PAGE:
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Perfection, Diabetes Don’t Mix
June 19, 2013
“I can’t do this anymore,” a 17-year-old woman named Lia posted here. “I can’t control [my glucose]… I know I am responsible for myself, but…I find it extremely hard to do everything…when it is needed. Please help me!”
Well, I’d like to help, so I have to ask you all. Do you ever feel that way? Most people with diabetes and other chronic illnesses sometimes do. I know with my multiple sclerosis, I work very hard with diet, exercise, and relaxation to keep my body as functional as possible. Sometimes it works and sometimes it doesn’t, and the days it doesn’t can be frustrating and scary. “Yesterday I could walk to the bathroom; today I can’t. What did I do wrong?” On those days, I feel like Lia; I want to give up.
With diabetes, there are even more opportunities to feel like a failure. As Diana M. Naranjo, PhD, and Korey K. Hood, PhD, wrote here,
When things aren’t going well, it’s easy to react like one woman who said, “I feel like I do the same thing over and over again, but we’re not getting anywhere.”
So what do you do with those burned out feelings? How can we avoid them and recover from them? According to Drs. Naranjo and Hood, most important is to avoid trying for perfection. They write,
There is just no place for perfectionism in diabetes management (or in any area of life, actually). It just leads to beating yourself up and sapping your self-confidence. And then, why keep trying if you “just can’t do it,” as Lia said?
Naranjo and Hood advise “stop black-and-white thinking. Recognize the effort you are making to manage diabetes… Feelings of guilt and the subsequent blame you assign are not helpful; they can lead to feelings of resentment or wanting to give up.”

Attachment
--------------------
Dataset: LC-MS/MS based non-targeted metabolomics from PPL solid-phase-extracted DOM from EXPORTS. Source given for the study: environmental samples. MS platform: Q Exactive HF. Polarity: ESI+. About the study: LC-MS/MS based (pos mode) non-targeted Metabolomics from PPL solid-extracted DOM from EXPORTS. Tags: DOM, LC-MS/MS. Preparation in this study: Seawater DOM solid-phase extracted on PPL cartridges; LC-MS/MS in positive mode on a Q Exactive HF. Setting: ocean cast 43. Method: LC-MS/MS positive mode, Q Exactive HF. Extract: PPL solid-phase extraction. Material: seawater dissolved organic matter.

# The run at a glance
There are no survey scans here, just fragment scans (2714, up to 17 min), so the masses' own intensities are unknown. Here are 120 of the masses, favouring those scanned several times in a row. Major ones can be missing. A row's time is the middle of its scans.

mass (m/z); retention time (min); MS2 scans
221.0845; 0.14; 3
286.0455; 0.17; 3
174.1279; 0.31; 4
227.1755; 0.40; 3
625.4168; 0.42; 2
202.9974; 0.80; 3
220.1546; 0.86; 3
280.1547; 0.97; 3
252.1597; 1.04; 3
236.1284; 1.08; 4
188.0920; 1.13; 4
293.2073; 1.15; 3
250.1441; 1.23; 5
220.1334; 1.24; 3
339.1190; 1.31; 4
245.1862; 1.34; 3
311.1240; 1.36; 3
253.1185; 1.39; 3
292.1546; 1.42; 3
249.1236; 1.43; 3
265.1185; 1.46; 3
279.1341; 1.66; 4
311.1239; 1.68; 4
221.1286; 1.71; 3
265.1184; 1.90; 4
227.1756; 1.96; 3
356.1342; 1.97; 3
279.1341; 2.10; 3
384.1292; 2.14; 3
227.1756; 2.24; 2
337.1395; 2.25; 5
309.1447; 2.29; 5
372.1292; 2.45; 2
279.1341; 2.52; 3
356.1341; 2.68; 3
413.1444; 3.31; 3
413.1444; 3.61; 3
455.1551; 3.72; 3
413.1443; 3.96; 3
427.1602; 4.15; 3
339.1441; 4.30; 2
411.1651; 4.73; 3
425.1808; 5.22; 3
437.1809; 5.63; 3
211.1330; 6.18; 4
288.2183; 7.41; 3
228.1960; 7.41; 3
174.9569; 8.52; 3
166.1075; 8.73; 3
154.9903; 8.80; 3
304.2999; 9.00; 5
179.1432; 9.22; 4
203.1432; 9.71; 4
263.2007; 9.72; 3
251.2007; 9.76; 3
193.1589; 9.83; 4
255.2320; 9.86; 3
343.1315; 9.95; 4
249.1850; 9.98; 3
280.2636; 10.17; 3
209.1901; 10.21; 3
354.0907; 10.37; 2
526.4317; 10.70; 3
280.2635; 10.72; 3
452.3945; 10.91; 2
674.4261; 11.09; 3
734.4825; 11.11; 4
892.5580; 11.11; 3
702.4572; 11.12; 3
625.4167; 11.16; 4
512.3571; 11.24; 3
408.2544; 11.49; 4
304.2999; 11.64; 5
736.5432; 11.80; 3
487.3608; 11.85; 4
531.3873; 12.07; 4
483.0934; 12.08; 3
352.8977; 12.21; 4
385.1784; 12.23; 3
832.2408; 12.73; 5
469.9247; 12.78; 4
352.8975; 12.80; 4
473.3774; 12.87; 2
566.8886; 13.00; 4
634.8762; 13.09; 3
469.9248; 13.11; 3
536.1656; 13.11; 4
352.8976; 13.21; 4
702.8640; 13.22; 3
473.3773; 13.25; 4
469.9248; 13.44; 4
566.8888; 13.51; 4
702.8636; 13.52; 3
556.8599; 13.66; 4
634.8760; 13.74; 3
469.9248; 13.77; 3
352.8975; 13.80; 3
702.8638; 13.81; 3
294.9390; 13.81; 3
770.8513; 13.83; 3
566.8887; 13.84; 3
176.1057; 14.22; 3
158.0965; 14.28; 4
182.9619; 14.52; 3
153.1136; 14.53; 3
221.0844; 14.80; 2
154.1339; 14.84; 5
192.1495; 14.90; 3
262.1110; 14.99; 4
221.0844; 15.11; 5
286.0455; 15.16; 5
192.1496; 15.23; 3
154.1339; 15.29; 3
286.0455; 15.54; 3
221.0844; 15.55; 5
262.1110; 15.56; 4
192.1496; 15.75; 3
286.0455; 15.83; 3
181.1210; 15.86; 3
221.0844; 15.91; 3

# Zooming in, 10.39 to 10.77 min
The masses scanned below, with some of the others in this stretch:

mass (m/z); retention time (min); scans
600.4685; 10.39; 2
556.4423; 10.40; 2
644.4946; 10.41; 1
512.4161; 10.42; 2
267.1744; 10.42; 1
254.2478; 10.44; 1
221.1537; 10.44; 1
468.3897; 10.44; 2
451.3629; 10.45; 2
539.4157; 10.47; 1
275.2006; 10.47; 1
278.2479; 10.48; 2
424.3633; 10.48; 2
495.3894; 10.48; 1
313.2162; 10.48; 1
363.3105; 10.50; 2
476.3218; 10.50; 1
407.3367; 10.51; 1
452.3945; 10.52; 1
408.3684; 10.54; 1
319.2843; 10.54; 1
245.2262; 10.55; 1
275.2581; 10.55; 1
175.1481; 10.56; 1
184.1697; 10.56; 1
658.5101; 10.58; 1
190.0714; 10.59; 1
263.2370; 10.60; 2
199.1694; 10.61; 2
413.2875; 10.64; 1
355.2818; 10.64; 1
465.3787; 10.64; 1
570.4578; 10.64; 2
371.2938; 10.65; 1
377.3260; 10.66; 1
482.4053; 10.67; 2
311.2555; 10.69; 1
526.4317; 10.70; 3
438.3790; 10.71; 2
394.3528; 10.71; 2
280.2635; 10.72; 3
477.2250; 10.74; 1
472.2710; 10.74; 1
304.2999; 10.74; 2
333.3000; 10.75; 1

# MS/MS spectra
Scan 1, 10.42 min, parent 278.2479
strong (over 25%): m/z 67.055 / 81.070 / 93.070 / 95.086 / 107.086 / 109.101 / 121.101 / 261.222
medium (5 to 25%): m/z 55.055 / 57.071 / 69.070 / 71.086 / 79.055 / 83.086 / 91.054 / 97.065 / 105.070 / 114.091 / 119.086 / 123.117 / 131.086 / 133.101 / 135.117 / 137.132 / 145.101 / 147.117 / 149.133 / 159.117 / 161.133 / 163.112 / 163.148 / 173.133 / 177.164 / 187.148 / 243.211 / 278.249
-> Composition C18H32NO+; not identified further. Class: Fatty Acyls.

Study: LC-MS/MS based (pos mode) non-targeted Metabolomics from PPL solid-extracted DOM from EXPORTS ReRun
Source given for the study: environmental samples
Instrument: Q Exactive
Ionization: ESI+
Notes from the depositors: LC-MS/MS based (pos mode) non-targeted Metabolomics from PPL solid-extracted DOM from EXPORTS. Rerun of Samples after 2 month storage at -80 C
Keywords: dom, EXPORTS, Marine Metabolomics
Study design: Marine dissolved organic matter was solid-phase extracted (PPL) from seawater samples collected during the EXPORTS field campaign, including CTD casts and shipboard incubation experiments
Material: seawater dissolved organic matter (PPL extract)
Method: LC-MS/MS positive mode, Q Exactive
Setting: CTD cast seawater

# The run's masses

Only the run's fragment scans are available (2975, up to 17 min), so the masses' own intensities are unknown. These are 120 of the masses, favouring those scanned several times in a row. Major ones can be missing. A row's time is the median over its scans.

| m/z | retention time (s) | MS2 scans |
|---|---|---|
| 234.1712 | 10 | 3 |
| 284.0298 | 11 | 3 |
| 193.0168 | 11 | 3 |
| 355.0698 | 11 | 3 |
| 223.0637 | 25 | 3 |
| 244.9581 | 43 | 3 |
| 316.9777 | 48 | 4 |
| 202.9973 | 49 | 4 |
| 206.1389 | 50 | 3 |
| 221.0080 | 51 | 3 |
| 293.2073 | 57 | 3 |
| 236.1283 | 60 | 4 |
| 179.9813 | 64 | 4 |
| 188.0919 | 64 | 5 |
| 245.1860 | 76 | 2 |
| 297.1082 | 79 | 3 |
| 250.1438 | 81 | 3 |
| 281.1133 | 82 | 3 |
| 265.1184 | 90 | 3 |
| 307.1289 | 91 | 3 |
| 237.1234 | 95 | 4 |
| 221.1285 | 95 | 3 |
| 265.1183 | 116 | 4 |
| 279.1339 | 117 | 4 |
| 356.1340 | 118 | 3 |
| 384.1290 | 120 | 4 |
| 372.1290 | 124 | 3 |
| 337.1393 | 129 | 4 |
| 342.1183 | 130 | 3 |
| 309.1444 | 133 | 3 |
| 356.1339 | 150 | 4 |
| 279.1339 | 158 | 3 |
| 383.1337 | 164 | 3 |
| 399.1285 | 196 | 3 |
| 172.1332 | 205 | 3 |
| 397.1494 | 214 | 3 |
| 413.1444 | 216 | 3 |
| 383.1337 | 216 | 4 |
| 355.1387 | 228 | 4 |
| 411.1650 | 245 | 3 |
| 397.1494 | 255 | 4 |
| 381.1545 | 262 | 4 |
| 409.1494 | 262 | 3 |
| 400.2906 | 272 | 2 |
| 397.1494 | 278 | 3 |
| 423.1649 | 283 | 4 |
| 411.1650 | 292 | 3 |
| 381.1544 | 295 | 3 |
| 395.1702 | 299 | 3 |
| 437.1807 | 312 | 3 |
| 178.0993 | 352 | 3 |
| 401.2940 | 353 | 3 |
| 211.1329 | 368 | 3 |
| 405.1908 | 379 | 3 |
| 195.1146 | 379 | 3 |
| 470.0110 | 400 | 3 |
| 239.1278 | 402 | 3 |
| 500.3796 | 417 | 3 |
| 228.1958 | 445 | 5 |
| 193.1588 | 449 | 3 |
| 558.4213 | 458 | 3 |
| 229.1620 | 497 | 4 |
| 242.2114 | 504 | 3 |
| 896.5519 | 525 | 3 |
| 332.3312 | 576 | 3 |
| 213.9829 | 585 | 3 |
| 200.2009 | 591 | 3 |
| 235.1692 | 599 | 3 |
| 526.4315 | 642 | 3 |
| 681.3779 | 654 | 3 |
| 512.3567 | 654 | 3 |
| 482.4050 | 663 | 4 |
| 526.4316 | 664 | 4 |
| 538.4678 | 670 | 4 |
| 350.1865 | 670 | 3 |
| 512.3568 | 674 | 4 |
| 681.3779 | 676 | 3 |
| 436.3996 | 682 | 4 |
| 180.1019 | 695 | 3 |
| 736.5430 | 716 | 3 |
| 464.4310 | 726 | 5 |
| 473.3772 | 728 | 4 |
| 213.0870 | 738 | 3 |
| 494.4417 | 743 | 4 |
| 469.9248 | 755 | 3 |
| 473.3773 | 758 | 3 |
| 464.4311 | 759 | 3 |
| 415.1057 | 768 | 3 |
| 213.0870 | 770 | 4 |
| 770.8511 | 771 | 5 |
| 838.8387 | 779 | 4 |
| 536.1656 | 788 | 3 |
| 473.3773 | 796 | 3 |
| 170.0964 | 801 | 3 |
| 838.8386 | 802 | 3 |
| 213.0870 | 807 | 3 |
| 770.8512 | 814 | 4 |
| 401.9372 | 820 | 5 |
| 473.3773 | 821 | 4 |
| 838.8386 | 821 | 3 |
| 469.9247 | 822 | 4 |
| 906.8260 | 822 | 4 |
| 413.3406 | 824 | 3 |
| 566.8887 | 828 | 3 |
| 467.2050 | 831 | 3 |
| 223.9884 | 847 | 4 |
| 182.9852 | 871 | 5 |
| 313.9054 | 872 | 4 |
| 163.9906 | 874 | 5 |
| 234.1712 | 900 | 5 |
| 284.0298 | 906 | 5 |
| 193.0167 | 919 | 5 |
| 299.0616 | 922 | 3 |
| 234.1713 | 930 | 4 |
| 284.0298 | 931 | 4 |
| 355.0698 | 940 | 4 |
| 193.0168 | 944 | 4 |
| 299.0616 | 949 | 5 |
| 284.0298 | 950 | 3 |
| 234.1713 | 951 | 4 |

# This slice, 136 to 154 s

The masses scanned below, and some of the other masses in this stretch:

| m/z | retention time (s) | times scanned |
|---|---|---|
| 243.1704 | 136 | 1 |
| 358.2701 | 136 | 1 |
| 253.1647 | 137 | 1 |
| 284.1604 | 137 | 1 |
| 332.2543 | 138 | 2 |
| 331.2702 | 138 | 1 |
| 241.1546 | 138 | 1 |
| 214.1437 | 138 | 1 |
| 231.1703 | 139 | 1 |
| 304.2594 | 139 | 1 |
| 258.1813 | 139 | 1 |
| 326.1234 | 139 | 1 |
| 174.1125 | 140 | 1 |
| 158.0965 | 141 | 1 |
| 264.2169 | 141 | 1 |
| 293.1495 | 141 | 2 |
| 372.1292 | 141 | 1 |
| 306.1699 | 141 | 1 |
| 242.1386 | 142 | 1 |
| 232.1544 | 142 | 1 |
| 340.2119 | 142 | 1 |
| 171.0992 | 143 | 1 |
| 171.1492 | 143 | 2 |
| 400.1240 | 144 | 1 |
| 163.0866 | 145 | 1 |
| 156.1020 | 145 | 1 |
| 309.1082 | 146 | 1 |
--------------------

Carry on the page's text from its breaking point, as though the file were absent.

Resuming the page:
But perfectionism is hard to let go. In most cases, we learned it as young children. You have to please the adults in your life, or you’ll get in trouble. To please them you have to be perfect. It’s not easy to unlearn that lesson. If you are inclined to perfectionism, you might want to get some help.
Cognitive-behavioral therapists are good with this kind of thing. They can help you change harmful thoughts and self-defeating needs to be perfect. It’s also helpful to talk with others with diabetes. How do they deal with the emotions and stresses of the illness and self-management? How do they avoid falling into the perfection trap?
Likewise, if your A1C goes up, or your neuropathy pain increases, or your sexual function is down, that may not mean you’re getting worse. Something just went wrong. Maybe it was something you could control, or maybe your meds need to change, or your diet, or something. Maybe it was out of your control, like an illness or a major stress, but it doesn’t mean you can’t get better again.
When life seems harder or less enjoyable, when it seems your life is getting smaller, that doesn’t have to be permanent either. It just means you’re going through a hard time.
Similarly, good glucose numbers don’t necessarily mean you are getting better. A new medicine might be helping keep numbers down, or life may be easier, or you may have learned some things, but you may just be going through a good patch.
The point is to take it day by day. As they say in AA, “one day at a time.” Or as Scott Coulter advised in his column, “live in the moment.” Trying to be perfect or judging yourself badly will weigh you down and produce burnout. Letting go of self-judgments, perfectionism, and black-and-white thinking will take a lot of negative feelings out of your equation.
What do you think? What would you tell Lia?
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